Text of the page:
Pope Benedict’s visit to Britain next year is a true historical landmark, as it will be the first official visit of a reigning pontiff in history.
Pope Benedict’s visit to Britain next year is a true historical landmark, as it will be the first official visit of a reigning pontiff in history. John Paul II’s visit in 1982 was a private one. Gordon Brown says he invited his Holiness, which — if true — would represent a gross breach of protocol. Only the Queen can invite a head of state to Britain. Baroness Thatcher also discussed the prospect of a visit when she met the Pope in Rome earlier this summer. But the real go-between was Francis Campbell, Britain’s ambassador to the Holy See, the first Catholic to be appointed to that post. Aged just 39, he is immensely knowledgeable about every aspect of Vatican doctrine and, importantly, Vatican politics. A diplomat forgets at his peril the considerable political influence the papacy wields — not just in Italy but globally, as far afield as China and Latin America. Having a top-notch ambassador to the Holy See is a huge asset to the United Kingdom. Mr Campbell will be a very hard act to follow.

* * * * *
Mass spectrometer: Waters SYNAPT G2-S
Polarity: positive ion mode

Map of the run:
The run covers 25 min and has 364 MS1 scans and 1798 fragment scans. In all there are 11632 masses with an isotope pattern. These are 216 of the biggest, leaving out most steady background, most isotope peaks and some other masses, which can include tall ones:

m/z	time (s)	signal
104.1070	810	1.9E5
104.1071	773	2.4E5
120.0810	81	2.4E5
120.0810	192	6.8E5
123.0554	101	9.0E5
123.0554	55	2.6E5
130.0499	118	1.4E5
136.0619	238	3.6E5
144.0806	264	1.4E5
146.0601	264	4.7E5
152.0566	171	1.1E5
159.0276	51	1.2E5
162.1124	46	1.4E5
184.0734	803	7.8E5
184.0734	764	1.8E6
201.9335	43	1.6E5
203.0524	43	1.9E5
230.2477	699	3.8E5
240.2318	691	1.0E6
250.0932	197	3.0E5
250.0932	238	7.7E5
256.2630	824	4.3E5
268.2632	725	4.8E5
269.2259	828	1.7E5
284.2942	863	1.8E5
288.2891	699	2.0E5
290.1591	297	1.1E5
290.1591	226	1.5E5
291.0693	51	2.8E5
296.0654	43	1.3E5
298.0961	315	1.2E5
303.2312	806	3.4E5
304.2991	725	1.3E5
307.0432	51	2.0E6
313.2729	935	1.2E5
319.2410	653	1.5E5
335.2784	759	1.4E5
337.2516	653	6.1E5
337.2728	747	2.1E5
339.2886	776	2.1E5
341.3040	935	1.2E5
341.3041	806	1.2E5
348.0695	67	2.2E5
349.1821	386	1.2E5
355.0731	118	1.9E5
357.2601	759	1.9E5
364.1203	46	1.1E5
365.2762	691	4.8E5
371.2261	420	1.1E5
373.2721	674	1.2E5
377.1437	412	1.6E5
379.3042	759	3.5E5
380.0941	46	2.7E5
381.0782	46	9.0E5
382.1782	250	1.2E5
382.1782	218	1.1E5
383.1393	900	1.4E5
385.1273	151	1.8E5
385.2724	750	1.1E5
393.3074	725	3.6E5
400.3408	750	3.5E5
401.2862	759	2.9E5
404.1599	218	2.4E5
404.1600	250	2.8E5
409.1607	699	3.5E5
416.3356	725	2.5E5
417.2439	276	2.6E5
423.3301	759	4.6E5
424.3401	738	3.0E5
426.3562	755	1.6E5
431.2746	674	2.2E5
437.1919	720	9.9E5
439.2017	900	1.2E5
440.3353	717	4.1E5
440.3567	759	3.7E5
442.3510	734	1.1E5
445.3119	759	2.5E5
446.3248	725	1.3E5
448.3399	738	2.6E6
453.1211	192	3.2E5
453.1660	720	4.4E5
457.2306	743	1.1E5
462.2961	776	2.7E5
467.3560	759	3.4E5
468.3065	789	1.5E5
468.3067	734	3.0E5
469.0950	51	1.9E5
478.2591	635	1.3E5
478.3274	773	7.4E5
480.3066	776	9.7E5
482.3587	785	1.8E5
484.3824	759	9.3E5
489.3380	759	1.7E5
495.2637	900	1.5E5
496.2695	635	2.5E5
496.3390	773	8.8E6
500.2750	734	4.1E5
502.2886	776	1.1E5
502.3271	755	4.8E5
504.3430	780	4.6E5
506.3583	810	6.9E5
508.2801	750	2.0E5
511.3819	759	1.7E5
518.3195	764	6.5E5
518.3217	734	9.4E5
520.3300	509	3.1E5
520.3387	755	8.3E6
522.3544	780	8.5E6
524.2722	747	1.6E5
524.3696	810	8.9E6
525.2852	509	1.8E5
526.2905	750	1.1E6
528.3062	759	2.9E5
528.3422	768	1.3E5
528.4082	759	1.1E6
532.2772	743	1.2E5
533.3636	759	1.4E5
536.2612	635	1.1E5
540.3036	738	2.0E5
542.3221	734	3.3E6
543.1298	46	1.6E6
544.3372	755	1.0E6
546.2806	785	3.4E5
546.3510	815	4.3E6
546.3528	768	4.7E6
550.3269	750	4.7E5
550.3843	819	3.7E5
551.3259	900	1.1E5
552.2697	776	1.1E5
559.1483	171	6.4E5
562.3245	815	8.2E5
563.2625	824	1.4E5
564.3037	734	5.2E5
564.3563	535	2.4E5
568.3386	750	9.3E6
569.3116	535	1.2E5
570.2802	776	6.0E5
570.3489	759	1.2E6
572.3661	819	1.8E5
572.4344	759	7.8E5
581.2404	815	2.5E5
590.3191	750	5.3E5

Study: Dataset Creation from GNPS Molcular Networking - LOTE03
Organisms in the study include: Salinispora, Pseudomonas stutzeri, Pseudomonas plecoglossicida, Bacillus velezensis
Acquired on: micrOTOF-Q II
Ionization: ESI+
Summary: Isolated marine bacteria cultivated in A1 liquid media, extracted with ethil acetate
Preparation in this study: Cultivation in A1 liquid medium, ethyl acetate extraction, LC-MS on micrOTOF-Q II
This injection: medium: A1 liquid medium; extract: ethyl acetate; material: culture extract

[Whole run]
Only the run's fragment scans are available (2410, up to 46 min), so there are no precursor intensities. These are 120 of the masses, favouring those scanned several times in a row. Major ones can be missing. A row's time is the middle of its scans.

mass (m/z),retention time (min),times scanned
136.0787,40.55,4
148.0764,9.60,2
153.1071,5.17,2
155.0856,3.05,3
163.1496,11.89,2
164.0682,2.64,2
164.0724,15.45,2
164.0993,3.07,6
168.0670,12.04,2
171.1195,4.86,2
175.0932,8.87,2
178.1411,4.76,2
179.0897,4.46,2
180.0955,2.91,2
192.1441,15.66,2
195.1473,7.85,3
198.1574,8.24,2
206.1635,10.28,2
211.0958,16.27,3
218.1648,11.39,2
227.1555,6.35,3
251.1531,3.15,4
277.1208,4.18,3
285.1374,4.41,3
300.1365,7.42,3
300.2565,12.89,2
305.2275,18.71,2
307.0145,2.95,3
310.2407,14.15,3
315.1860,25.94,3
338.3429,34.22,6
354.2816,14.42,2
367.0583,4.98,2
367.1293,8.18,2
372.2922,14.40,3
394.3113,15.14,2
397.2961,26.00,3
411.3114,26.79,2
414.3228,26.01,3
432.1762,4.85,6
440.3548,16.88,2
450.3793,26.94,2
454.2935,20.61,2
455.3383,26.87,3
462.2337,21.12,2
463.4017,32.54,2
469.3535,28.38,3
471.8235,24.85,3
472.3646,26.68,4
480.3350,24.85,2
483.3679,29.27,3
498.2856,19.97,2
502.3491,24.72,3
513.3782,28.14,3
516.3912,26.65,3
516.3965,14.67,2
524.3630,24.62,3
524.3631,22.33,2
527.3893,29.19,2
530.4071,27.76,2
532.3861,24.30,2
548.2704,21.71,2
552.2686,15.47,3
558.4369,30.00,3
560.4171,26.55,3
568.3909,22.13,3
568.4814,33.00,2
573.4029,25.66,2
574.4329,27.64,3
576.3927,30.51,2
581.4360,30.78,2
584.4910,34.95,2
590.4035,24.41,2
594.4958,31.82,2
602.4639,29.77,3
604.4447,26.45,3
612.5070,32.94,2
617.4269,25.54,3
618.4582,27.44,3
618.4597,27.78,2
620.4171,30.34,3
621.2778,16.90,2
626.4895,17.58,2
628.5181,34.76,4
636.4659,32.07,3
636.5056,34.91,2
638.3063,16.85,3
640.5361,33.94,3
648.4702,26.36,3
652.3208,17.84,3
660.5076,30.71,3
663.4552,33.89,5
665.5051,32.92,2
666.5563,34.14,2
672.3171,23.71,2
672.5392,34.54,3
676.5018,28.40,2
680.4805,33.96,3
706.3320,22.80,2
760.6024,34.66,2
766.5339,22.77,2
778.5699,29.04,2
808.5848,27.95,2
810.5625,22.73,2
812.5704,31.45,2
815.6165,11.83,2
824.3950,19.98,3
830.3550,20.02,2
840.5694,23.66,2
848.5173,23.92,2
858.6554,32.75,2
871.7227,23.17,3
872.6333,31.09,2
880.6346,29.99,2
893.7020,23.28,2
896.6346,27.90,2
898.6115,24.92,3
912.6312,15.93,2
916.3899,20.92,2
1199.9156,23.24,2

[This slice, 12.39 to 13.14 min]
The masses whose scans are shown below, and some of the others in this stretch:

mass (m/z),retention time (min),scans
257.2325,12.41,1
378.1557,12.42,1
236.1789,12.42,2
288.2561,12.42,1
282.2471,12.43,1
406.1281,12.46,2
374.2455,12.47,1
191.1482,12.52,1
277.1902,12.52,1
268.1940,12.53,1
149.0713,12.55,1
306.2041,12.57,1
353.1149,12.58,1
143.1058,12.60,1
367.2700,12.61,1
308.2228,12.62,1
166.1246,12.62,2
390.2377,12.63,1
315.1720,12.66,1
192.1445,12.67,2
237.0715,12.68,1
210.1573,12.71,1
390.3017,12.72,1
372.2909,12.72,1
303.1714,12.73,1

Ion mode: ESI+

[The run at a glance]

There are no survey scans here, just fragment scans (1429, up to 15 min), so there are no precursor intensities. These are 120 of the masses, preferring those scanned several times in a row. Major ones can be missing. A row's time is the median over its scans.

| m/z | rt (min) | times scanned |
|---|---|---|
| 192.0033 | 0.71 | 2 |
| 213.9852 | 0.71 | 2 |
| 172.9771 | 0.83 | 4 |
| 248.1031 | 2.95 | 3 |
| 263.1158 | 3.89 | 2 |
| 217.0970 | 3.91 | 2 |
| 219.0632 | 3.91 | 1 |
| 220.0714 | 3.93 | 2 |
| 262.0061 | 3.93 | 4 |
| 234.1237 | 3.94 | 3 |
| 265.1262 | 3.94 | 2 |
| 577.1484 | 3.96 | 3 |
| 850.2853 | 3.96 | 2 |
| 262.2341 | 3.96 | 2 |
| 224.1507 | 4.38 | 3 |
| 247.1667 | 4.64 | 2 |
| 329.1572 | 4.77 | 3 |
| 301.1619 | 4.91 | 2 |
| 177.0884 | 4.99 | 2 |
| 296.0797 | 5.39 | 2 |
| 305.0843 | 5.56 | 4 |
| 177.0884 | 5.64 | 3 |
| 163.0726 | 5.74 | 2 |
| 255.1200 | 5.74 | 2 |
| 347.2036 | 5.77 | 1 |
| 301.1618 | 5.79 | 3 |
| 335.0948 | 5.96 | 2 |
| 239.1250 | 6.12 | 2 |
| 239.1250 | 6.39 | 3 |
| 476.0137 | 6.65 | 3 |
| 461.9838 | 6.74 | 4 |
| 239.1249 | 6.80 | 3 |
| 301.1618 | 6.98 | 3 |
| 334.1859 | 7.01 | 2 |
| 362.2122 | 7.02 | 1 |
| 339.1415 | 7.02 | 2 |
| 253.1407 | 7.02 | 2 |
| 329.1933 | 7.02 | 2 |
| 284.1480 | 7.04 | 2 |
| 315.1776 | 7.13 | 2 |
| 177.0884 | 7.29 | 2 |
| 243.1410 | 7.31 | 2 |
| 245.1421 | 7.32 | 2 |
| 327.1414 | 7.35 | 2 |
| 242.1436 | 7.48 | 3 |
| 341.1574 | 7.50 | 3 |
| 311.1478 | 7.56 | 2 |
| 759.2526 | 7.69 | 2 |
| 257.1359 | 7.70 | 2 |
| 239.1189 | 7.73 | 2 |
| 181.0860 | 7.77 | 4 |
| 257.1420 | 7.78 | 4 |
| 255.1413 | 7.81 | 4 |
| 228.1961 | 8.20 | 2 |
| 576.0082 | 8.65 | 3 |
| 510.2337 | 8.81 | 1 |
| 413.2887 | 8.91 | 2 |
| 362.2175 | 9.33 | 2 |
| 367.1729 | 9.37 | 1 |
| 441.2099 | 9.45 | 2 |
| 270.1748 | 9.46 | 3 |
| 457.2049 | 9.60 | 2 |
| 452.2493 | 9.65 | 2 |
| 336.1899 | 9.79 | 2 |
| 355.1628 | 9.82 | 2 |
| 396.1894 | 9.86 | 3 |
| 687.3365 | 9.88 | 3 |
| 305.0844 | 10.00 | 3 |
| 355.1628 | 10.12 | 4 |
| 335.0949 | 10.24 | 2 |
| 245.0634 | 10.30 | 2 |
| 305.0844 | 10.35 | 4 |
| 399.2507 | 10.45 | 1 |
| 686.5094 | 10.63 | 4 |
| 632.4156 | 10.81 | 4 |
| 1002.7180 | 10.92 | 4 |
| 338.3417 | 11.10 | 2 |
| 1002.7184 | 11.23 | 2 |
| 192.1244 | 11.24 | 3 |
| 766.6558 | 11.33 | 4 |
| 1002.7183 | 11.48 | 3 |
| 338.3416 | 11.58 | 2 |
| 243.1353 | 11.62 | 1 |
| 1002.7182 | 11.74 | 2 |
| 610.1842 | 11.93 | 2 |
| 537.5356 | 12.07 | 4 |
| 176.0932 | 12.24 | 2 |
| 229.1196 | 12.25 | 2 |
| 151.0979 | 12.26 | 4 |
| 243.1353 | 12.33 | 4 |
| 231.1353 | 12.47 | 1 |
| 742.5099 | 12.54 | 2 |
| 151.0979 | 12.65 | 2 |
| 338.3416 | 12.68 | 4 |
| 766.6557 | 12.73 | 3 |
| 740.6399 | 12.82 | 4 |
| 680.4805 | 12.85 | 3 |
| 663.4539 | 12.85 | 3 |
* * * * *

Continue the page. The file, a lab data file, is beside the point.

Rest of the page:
Italian politics are once again in turmoil, with Silvio Berlusconi being stripped by the constitutional court of immunity from prosecution, which sometimes seems to be his main reason for having gone into politics in the first place. There is much speculation about what would follow were Berlusconi forced to resign — improbable as that seems. I went to hear Francesco Rutelli, deputy prime minister in the last government and a popular former mayor of Rome, launch his new book La Svolta, meaning ‘About Turn’. More than anyone else he represents the moderate centre of Italian politics.